Saturday, 9 February 2013

Bevan was right - it is essential we maintain universal benefits

Why on earth should we pay a winter fuel allowance of £250 to wealthy pensioners? At a time when we can barely afford to pay for benefits, if you believe the Coalition government, it just doesn't make any sense. Well the Coalition has got it wrong because it really does make perfect sense for the following reasons; if we want to maintain a decent system of social security, it must apply to all; furthermore the fact that universal benefits apply to all strengthens social solidarity, something which it is essential to maintain; then there is the cost of means testing, which is not only an expensive waste of money, but also deters people, particularly elderly people, from claiming the benefits they are entitled to.

In his recent Guardian article John Harris made the case for universal benefits, and he is absolutely right. As he said;
"Once again, we have to wearily go back to first principles. As the child benefit fiasco proves, means-testing and selectivity cost huge amounts of money and governmental effort. In stigmatising help and demanding engagement with a labyrinthine machine, selective benefits often fail to reach the people they are meant for (which is why over 25% of kids entitled to free school meals don't get them, and the means-testing of winter fuel payment would be dangerous)."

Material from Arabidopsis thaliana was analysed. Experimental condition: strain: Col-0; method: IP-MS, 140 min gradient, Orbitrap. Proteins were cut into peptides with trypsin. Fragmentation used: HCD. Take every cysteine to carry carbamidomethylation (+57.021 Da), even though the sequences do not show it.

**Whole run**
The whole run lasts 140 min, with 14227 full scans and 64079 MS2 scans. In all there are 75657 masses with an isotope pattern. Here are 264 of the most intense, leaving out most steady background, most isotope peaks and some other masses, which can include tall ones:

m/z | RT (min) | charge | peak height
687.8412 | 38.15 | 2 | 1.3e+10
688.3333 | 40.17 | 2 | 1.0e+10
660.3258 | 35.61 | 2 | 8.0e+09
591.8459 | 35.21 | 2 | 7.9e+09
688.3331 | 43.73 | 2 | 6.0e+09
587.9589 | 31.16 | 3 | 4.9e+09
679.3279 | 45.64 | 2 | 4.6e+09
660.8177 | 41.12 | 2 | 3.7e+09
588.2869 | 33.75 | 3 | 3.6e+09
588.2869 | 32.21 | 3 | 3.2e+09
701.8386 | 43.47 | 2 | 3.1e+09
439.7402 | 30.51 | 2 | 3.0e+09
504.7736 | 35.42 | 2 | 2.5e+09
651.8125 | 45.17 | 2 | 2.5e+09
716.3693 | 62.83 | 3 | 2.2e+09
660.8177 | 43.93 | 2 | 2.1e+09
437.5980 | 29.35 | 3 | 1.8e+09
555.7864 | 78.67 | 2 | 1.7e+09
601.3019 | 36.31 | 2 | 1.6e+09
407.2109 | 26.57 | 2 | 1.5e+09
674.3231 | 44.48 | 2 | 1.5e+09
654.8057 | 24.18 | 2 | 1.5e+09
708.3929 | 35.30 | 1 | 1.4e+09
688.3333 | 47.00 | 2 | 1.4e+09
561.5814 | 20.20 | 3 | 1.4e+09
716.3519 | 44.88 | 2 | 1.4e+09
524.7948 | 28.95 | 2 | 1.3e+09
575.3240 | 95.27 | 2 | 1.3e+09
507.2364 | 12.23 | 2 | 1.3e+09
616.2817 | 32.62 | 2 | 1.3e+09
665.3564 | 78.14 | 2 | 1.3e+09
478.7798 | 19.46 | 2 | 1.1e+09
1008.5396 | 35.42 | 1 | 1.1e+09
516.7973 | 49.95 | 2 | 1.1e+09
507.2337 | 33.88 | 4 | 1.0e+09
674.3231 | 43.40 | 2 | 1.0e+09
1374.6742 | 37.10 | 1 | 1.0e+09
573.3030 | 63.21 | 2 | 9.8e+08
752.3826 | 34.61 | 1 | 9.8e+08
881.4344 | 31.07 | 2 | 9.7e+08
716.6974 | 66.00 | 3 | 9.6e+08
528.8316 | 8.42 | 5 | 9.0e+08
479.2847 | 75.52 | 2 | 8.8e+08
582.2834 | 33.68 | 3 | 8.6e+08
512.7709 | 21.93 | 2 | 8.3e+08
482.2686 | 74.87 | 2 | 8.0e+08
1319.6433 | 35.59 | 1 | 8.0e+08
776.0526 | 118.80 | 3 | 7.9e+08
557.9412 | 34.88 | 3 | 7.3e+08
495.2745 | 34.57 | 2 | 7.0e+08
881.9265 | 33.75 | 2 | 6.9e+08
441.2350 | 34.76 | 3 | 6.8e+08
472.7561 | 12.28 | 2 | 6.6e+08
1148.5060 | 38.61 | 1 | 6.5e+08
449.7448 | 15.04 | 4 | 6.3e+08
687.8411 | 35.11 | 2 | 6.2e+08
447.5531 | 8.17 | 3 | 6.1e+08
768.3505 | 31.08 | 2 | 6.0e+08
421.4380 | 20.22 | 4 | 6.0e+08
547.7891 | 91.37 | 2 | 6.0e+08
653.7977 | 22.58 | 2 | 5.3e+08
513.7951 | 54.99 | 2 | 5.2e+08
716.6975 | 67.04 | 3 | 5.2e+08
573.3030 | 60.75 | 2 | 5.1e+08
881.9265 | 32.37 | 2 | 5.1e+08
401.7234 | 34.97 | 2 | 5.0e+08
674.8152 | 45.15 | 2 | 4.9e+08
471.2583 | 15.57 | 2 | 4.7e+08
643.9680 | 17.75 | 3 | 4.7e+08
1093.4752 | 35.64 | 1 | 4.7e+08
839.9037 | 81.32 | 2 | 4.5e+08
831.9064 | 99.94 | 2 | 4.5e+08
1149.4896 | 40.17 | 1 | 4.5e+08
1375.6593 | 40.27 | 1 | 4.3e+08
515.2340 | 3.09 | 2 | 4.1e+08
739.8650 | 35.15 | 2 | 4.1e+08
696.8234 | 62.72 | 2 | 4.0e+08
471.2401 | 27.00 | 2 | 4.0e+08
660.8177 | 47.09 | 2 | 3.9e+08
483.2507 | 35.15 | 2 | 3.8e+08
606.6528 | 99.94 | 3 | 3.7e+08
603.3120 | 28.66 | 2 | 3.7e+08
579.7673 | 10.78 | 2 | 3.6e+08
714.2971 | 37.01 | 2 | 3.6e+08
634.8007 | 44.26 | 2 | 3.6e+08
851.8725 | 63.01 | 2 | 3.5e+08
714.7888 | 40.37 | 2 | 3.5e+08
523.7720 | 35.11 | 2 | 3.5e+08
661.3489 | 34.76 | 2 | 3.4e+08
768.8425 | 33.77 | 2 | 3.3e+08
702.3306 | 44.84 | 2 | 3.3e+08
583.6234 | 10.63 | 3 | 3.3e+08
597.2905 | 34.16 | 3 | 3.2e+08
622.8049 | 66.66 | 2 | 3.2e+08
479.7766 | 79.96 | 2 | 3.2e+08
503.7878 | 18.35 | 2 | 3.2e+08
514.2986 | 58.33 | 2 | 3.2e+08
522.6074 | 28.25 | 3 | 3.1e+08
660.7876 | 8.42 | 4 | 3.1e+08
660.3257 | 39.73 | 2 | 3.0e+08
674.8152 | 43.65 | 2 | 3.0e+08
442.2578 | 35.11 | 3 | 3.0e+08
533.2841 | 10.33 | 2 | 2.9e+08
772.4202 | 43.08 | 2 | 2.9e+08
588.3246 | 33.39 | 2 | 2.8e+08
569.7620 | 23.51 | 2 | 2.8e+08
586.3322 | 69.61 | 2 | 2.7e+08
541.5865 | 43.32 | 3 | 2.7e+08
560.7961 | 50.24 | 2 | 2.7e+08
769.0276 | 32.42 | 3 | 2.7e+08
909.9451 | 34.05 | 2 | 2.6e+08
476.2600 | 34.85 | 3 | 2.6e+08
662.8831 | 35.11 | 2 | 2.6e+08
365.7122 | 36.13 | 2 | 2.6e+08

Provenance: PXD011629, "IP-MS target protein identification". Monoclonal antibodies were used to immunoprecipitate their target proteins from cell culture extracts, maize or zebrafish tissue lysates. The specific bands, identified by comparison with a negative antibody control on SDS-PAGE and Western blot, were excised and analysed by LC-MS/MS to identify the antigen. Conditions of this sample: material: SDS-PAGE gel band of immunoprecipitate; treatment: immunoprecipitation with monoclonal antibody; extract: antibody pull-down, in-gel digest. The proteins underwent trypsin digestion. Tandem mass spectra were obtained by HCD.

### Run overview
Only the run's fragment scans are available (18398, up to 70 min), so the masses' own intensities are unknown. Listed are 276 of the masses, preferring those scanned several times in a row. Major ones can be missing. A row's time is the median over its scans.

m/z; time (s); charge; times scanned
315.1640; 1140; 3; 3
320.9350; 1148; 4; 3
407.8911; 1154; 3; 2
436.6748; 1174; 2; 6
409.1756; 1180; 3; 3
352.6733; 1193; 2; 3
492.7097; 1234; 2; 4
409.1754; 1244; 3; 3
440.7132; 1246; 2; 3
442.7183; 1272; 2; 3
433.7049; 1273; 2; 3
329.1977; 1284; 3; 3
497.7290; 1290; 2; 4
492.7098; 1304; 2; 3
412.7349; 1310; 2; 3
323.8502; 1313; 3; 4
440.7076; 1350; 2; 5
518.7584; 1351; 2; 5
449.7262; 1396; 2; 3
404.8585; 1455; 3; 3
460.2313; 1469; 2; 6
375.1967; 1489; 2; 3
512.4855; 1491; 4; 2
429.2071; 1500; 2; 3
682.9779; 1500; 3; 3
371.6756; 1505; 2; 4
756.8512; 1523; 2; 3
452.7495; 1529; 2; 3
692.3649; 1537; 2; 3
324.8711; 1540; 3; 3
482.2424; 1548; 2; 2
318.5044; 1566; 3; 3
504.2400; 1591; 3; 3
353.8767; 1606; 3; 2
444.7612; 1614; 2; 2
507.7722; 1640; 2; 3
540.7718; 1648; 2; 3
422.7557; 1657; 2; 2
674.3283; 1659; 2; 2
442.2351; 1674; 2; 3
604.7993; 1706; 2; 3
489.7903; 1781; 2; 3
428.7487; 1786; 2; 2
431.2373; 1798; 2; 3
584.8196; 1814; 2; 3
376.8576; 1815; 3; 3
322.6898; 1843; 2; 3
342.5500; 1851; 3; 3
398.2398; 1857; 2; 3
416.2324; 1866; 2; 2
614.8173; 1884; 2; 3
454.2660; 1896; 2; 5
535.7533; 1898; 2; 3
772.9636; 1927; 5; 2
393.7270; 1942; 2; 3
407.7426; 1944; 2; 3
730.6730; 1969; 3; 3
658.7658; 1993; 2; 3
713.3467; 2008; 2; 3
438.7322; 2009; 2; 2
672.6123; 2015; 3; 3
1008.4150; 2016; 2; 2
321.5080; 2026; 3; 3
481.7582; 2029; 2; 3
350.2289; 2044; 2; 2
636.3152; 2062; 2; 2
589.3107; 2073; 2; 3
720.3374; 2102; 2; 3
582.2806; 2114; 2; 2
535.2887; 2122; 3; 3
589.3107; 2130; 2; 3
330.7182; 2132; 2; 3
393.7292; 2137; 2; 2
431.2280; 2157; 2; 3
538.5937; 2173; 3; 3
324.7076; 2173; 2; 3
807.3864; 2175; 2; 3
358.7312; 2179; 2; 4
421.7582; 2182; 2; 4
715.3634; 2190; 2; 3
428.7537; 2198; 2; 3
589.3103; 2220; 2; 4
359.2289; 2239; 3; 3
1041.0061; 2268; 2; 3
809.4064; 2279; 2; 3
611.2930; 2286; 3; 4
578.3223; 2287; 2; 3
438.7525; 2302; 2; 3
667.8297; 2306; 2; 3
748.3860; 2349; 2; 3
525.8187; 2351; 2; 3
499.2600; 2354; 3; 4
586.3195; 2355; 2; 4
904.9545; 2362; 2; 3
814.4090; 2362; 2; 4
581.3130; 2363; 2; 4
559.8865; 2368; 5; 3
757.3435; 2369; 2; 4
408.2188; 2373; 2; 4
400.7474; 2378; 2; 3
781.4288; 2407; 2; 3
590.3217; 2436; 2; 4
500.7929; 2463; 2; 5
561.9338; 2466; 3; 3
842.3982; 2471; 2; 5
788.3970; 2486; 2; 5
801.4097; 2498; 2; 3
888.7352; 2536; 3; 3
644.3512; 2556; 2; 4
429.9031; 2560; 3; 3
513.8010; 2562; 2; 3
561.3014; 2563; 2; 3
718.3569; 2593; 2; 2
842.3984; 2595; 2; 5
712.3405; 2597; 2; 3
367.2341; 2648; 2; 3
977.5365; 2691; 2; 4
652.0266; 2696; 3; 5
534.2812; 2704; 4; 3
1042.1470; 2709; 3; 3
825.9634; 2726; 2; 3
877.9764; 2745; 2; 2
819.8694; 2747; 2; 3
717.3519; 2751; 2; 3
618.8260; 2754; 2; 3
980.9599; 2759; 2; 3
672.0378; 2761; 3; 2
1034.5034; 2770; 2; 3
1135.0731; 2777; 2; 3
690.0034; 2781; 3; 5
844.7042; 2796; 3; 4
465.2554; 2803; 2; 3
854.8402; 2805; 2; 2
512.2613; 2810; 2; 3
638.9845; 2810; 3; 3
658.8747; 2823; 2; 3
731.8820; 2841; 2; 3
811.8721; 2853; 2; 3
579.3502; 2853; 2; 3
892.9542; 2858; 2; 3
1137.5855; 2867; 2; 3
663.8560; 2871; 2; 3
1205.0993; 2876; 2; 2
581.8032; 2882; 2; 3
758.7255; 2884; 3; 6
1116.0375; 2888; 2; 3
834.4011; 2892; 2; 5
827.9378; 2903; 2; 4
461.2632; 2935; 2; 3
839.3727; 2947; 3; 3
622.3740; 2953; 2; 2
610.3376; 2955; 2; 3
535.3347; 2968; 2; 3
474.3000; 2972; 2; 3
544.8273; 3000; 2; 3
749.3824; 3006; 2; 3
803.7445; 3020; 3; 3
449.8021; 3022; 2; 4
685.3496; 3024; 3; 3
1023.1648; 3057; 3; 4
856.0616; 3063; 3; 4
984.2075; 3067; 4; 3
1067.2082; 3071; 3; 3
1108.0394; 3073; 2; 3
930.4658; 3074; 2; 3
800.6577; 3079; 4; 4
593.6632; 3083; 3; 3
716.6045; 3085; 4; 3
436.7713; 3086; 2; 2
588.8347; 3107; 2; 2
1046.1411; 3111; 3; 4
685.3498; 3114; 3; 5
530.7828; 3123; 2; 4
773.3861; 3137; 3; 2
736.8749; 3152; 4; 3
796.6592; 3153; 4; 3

Some benefits, such as unemployment benefit - now stigmatised as 'Jobseekers Allowance' - which deliberately makes it sound like a hand out - will only ever apply to certain members of society for obvious reasons. But others such as child benefit must remain universal if they are going to be maintained at reasonable levels.

Of course conservatives would love to see the end of universal benefits. This is because they know that it would be so much easier then to further reduce the levels of benefits for the poorest in our society to pay for more tax cuts for the better off. Aneurin Bevan, the great Labour Party socialist, undertsood this very well and said;
"If benefits are restricted to the poor, they will end up being poor benefits."

Aneurin Bevan

Finally, one of the commenters on Jon Harris's article also summed it it up beautifully;
"The welfare state is a national insurance. You don't exclude some because they're too rich. It goes against the principle. Just as you don't exclude rich car drivers from claiming on their car insurance "because, Sir, you don't need it".'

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